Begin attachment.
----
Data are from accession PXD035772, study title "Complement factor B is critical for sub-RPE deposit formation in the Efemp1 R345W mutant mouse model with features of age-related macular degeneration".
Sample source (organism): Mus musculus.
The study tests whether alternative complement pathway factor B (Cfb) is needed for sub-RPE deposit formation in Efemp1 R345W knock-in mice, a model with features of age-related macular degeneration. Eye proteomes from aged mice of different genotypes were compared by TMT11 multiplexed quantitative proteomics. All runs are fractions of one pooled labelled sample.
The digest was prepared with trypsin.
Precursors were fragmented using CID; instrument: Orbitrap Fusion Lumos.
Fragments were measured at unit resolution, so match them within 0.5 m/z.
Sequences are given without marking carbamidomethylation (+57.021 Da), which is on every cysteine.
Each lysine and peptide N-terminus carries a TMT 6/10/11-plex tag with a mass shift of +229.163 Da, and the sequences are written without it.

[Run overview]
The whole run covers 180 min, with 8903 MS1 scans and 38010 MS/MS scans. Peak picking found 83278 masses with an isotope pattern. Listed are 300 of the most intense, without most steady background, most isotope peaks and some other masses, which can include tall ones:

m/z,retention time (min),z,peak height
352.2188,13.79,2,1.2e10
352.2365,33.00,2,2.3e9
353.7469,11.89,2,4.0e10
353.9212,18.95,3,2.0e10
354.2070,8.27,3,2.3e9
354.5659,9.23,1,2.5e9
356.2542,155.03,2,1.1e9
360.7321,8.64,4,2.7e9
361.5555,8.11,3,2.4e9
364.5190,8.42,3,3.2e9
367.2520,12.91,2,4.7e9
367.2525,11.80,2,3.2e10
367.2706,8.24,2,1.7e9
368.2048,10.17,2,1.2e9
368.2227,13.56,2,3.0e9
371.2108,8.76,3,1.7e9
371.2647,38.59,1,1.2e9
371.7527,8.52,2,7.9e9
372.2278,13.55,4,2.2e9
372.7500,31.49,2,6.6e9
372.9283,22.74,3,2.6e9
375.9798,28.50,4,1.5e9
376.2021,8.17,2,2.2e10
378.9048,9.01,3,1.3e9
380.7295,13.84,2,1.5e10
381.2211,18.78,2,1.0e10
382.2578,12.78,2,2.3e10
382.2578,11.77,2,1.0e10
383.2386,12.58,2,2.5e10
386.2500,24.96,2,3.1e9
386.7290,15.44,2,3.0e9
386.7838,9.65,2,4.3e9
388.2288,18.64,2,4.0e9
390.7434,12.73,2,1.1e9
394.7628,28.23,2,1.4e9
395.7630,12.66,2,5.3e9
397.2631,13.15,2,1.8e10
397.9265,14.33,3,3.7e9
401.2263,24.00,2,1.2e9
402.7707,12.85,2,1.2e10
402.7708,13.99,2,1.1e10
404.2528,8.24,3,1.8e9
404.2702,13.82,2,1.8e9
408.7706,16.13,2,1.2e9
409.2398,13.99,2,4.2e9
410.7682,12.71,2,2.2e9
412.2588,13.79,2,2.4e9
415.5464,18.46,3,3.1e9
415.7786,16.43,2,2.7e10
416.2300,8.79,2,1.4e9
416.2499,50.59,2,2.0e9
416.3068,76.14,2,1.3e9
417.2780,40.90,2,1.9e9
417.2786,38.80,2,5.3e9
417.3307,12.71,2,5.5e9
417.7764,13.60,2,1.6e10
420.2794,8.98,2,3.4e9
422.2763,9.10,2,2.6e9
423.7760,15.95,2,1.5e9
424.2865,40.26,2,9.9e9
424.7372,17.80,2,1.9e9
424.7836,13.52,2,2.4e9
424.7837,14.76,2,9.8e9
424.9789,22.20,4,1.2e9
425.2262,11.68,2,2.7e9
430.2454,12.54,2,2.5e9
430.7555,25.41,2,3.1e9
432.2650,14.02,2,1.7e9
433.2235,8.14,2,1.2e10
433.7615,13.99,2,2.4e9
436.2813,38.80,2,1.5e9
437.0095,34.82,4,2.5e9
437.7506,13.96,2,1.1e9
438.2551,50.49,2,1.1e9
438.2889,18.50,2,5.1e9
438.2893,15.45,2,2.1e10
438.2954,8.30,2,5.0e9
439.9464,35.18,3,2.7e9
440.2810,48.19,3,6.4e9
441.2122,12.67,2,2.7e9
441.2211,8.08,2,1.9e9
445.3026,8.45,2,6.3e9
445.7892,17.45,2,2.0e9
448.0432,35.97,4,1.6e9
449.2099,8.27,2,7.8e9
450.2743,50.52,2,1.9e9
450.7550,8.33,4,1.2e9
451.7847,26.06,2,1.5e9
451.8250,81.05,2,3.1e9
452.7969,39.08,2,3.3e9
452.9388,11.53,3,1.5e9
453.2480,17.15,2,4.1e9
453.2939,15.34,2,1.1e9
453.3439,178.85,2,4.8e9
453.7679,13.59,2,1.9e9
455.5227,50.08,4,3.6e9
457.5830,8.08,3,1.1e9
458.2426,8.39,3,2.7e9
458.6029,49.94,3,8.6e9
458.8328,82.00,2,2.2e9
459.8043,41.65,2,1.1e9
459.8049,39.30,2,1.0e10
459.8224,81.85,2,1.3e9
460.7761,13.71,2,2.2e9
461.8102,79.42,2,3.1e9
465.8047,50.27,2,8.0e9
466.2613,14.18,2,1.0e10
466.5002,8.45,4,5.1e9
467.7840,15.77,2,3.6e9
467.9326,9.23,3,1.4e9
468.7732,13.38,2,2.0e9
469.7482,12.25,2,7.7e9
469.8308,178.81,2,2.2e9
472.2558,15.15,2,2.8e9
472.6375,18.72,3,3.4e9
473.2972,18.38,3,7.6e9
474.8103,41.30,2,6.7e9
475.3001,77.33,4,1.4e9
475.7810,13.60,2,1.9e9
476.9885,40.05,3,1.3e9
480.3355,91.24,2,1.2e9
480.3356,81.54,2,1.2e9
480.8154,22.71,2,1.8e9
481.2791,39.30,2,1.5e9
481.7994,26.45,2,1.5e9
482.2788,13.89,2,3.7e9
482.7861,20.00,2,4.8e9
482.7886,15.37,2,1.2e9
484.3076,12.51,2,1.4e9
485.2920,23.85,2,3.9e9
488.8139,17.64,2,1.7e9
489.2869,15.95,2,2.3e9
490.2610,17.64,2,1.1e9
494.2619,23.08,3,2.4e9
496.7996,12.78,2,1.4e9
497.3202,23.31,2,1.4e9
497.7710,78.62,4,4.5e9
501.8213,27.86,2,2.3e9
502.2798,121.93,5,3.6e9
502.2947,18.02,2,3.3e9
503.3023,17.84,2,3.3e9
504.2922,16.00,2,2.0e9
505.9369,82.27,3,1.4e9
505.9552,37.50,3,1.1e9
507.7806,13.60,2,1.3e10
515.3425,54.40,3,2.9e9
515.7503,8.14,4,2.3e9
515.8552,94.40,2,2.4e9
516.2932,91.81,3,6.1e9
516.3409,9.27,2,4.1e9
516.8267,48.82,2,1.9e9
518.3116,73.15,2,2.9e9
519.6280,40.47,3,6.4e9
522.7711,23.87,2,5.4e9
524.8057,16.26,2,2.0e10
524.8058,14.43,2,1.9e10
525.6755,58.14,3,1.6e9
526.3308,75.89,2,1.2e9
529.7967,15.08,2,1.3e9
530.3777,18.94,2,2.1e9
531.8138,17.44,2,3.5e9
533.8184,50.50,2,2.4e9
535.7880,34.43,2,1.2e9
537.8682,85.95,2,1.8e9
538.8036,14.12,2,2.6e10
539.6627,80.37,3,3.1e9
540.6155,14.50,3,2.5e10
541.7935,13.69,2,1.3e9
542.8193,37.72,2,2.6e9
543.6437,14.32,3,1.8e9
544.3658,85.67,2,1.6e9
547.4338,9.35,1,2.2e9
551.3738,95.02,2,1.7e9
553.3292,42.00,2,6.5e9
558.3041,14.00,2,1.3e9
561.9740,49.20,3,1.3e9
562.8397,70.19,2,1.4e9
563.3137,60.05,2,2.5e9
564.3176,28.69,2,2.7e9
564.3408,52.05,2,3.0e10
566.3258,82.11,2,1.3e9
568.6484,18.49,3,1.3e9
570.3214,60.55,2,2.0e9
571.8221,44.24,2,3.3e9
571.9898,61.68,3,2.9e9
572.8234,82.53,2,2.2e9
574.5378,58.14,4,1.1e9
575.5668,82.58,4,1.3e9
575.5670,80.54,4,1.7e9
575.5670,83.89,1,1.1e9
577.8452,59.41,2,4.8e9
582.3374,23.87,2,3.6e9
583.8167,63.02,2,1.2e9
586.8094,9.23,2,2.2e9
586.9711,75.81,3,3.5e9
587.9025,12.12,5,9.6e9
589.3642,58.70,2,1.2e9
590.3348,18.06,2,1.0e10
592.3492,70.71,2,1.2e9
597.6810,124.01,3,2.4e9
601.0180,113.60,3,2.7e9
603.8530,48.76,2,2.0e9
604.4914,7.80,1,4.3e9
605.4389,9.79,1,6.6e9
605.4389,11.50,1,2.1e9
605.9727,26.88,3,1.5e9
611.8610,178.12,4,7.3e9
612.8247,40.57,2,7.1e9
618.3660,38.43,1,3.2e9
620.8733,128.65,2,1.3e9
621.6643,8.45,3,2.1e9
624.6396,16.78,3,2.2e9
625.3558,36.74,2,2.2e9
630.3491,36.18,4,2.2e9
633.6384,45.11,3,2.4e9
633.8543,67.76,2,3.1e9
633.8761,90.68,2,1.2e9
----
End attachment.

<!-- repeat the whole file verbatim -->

Data are from accession PXD035772, study title "Complement factor B is critical for sub-RPE deposit formation in the Efemp1 R345W mutant mouse model with features of age-related macular degeneration".
Sample source (organism): Mus musculus.
The study tests whether alternative complement pathway factor B (Cfb) is needed for sub-RPE deposit formation in Efemp1 R345W knock-in mice, a model with features of age-related macular degeneration. Eye proteomes from aged mice of different genotypes were compared by TMT11 multiplexed quantitative proteomics. All runs are fractions of one pooled labelled sample.
The digest was prepared with trypsin.
Precursors were fragmented using CID; instrument: Orbitrap Fusion Lumos.
Fragments were measured at unit resolution, so match them within 0.5 m/z.
Sequences are given without marking carbamidomethylation (+57.021 Da), which is on every cysteine.
Each lysine and peptide N-terminus carries a TMT 6/10/11-plex tag with a mass shift of +229.163 Da, and the sequences are written without it.

[Run overview]
The whole run covers 180 min, with 8903 MS1 scans and 38010 MS/MS scans. Peak picking found 83278 masses with an isotope pattern. Listed are 300 of the most intense, without most steady background, most isotope peaks and some other masses, which can include tall ones:

m/z,retention time (min),z,peak height
352.2188,13.79,2,1.2e10
352.2365,33.00,2,2.3e9
353.7469,11.89,2,4.0e10
353.9212,18.95,3,2.0e10
354.2070,8.27,3,2.3e9
354.5659,9.23,1,2.5e9
356.2542,155.03,2,1.1e9
360.7321,8.64,4,2.7e9
361.5555,8.11,3,2.4e9
364.5190,8.42,3,3.2e9
367.2520,12.91,2,4.7e9
367.2525,11.80,2,3.2e10
367.2706,8.24,2,1.7e9
368.2048,10.17,2,1.2e9
368.2227,13.56,2,3.0e9
371.2108,8.76,3,1.7e9
371.2647,38.59,1,1.2e9
371.7527,8.52,2,7.9e9
372.2278,13.55,4,2.2e9
372.7500,31.49,2,6.6e9
372.9283,22.74,3,2.6e9
375.9798,28.50,4,1.5e9
376.2021,8.17,2,2.2e10
378.9048,9.01,3,1.3e9
380.7295,13.84,2,1.5e10
381.2211,18.78,2,1.0e10
382.2578,12.78,2,2.3e10
382.2578,11.77,2,1.0e10
383.2386,12.58,2,2.5e10
386.2500,24.96,2,3.1e9
386.7290,15.44,2,3.0e9
386.7838,9.65,2,4.3e9
388.2288,18.64,2,4.0e9
390.7434,12.73,2,1.1e9
394.7628,28.23,2,1.4e9
395.7630,12.66,2,5.3e9
397.2631,13.15,2,1.8e10
397.9265,14.33,3,3.7e9
401.2263,24.00,2,1.2e9
402.7707,12.85,2,1.2e10
402.7708,13.99,2,1.1e10
404.2528,8.24,3,1.8e9
404.2702,13.82,2,1.8e9
408.7706,16.13,2,1.2e9
409.2398,13.99,2,4.2e9
410.7682,12.71,2,2.2e9
412.2588,13.79,2,2.4e9
415.5464,18.46,3,3.1e9
415.7786,16.43,2,2.7e10
416.2300,8.79,2,1.4e9
416.2499,50.59,2,2.0e9
416.3068,76.14,2,1.3e9
417.2780,40.90,2,1.9e9
417.2786,38.80,2,5.3e9
417.3307,12.71,2,5.5e9
417.7764,13.60,2,1.6e10
420.2794,8.98,2,3.4e9
422.2763,9.10,2,2.6e9
423.7760,15.95,2,1.5e9
424.2865,40.26,2,9.9e9
424.7372,17.80,2,1.9e9
424.7836,13.52,2,2.4e9
424.7837,14.76,2,9.8e9
424.9789,22.20,4,1.2e9
425.2262,11.68,2,2.7e9
430.2454,12.54,2,2.5e9
430.7555,25.41,2,3.1e9
432.2650,14.02,2,1.7e9
433.2235,8.14,2,1.2e10
433.7615,13.99,2,2.4e9
436.2813,38.80,2,1.5e9
437.0095,34.82,4,2.5e9
437.7506,13.96,2,1.1e9
438.2551,50.49,2,1.1e9
438.2889,18.50,2,5.1e9
438.2893,15.45,2,2.1e10
438.2954,8.30,2,5.0e9
439.9464,35.18,3,2.7e9
440.2810,48.19,3,6.4e9
441.2122,12.67,2,2.7e9
441.2211,8.08,2,1.9e9
445.3026,8.45,2,6.3e9
445.7892,17.45,2,2.0e9
448.0432,35.97,4,1.6e9
449.2099,8.27,2,7.8e9
450.2743,50.52,2,1.9e9
450.7550,8.33,4,1.2e9
451.7847,26.06,2,1.5e9
451.8250,81.05,2,3.1e9
452.7969,39.08,2,3.3e9
452.9388,11.53,3,1.5e9
453.2480,17.15,2,4.1e9
453.2939,15.34,2,1.1e9
453.3439,178.85,2,4.8e9
453.7679,13.59,2,1.9e9
455.5227,50.08,4,3.6e9
457.5830,8.08,3,1.1e9
458.2426,8.39,3,2.7e9
458.6029,49.94,3,8.6e9
458.8328,82.00,2,2.2e9
459.8043,41.65,2,1.1e9
459.8049,39.30,2,1.0e10
459.8224,81.85,2,1.3e9
460.7761,13.71,2,2.2e9
461.8102,79.42,2,3.1e9
465.8047,50.27,2,8.0e9
466.2613,14.18,2,1.0e10
466.5002,8.45,4,5.1e9
467.7840,15.77,2,3.6e9
467.9326,9.23,3,1.4e9
468.7732,13.38,2,2.0e9
469.7482,12.25,2,7.7e9
469.8308,178.81,2,2.2e9
472.2558,15.15,2,2.8e9
472.6375,18.72,3,3.4e9
473.2972,18.38,3,7.6e9
474.8103,41.30,2,6.7e9
475.3001,77.33,4,1.4e9
475.7810,13.60,2,1.9e9
476.9885,40.05,3,1.3e9
480.3355,91.24,2,1.2e9
480.3356,81.54,2,1.2e9
480.8154,22.71,2,1.8e9
481.2791,39.30,2,1.5e9
481.7994,26.45,2,1.5e9
482.2788,13.89,2,3.7e9
482.7861,20.00,2,4.8e9
482.7886,15.37,2,1.2e9
484.3076,12.51,2,1.4e9
485.2920,23.85,2,3.9e9
488.8139,17.64,2,1.7e9
489.2869,15.95,2,2.3e9
490.2610,17.64,2,1.1e9
494.2619,23.08,3,2.4e9
496.7996,12.78,2,1.4e9
497.3202,23.31,2,1.4e9
497.7710,78.62,4,4.5e9
501.8213,27.86,2,2.3e9
502.2798,121.93,5,3.6e9
502.2947,18.02,2,3.3e9
503.3023,17.84,2,3.3e9
504.2922,16.00,2,2.0e9
505.9369,82.27,3,1.4e9
505.9552,37.50,3,1.1e9
507.7806,13.60,2,1.3e10
515.3425,54.40,3,2.9e9
515.7503,8.14,4,2.3e9
515.8552,94.40,2,2.4e9
516.2932,91.81,3,6.1e9
516.3409,9.27,2,4.1e9
516.8267,48.82,2,1.9e9
518.3116,73.15,2,2.9e9
519.6280,40.47,3,6.4e9
522.7711,23.87,2,5.4e9
524.8057,16.26,2,2.0e10
524.8058,14.43,2,1.9e10
525.6755,58.14,3,1.6e9
526.3308,75.89,2,1.2e9
529.7967,15.08,2,1.3e9
530.3777,18.94,2,2.1e9
531.8138,17.44,2,3.5e9
533.8184,50.50,2,2.4e9
535.7880,34.43,2,1.2e9
537.8682,85.95,2,1.8e9
538.8036,14.12,2,2.6e10
539.6627,80.37,3,3.1e9
540.6155,14.50,3,2.5e10
541.7935,13.69,2,1.3e9
542.8193,37.72,2,2.6e9
543.6437,14.32,3,1.8e9
544.3658,85.67,2,1.6e9
547.4338,9.35,1,2.2e9
551.3738,95.02,2,1.7e9
553.3292,42.00,2,6.5e9
558.3041,14.00,2,1.3e9
561.9740,49.20,3,1.3e9
562.8397,70.19,2,1.4e9
563.3137,60.05,2,2.5e9
564.3176,28.69,2,2.7e9
564.3408,52.05,2,3.0e10
566.3258,82.11,2,1.3e9
568.6484,18.49,3,1.3e9
570.3214,60.55,2,2.0e9
571.8221,44.24,2,3.3e9
571.9898,61.68,3,2.9e9
572.8234,82.53,2,2.2e9
574.5378,58.14,4,1.1e9
575.5668,82.58,4,1.3e9
575.5670,80.54,4,1.7e9
575.5670,83.89,1,1.1e9
577.8452,59.41,2,4.8e9
582.3374,23.87,2,3.6e9
583.8167,63.02,2,1.2e9
586.8094,9.23,2,2.2e9
586.9711,75.81,3,3.5e9
587.9025,12.12,5,9.6e9
589.3642,58.70,2,1.2e9
590.3348,18.06,2,1.0e10
592.3492,70.71,2,1.2e9
597.6810,124.01,3,2.4e9
601.0180,113.60,3,2.7e9
603.8530,48.76,2,2.0e9
604.4914,7.80,1,4.3e9
605.4389,9.79,1,6.6e9
605.4389,11.50,1,2.1e9
605.9727,26.88,3,1.5e9
611.8610,178.12,4,7.3e9
612.8247,40.57,2,7.1e9
618.3660,38.43,1,3.2e9
620.8733,128.65,2,1.3e9
621.6643,8.45,3,2.1e9
624.6396,16.78,3,2.2e9
625.3558,36.74,2,2.2e9
630.3491,36.18,4,2.2e9
633.6384,45.11,3,2.4e9
633.8543,67.76,2,3.1e9
633.8761,90.68,2,1.2e9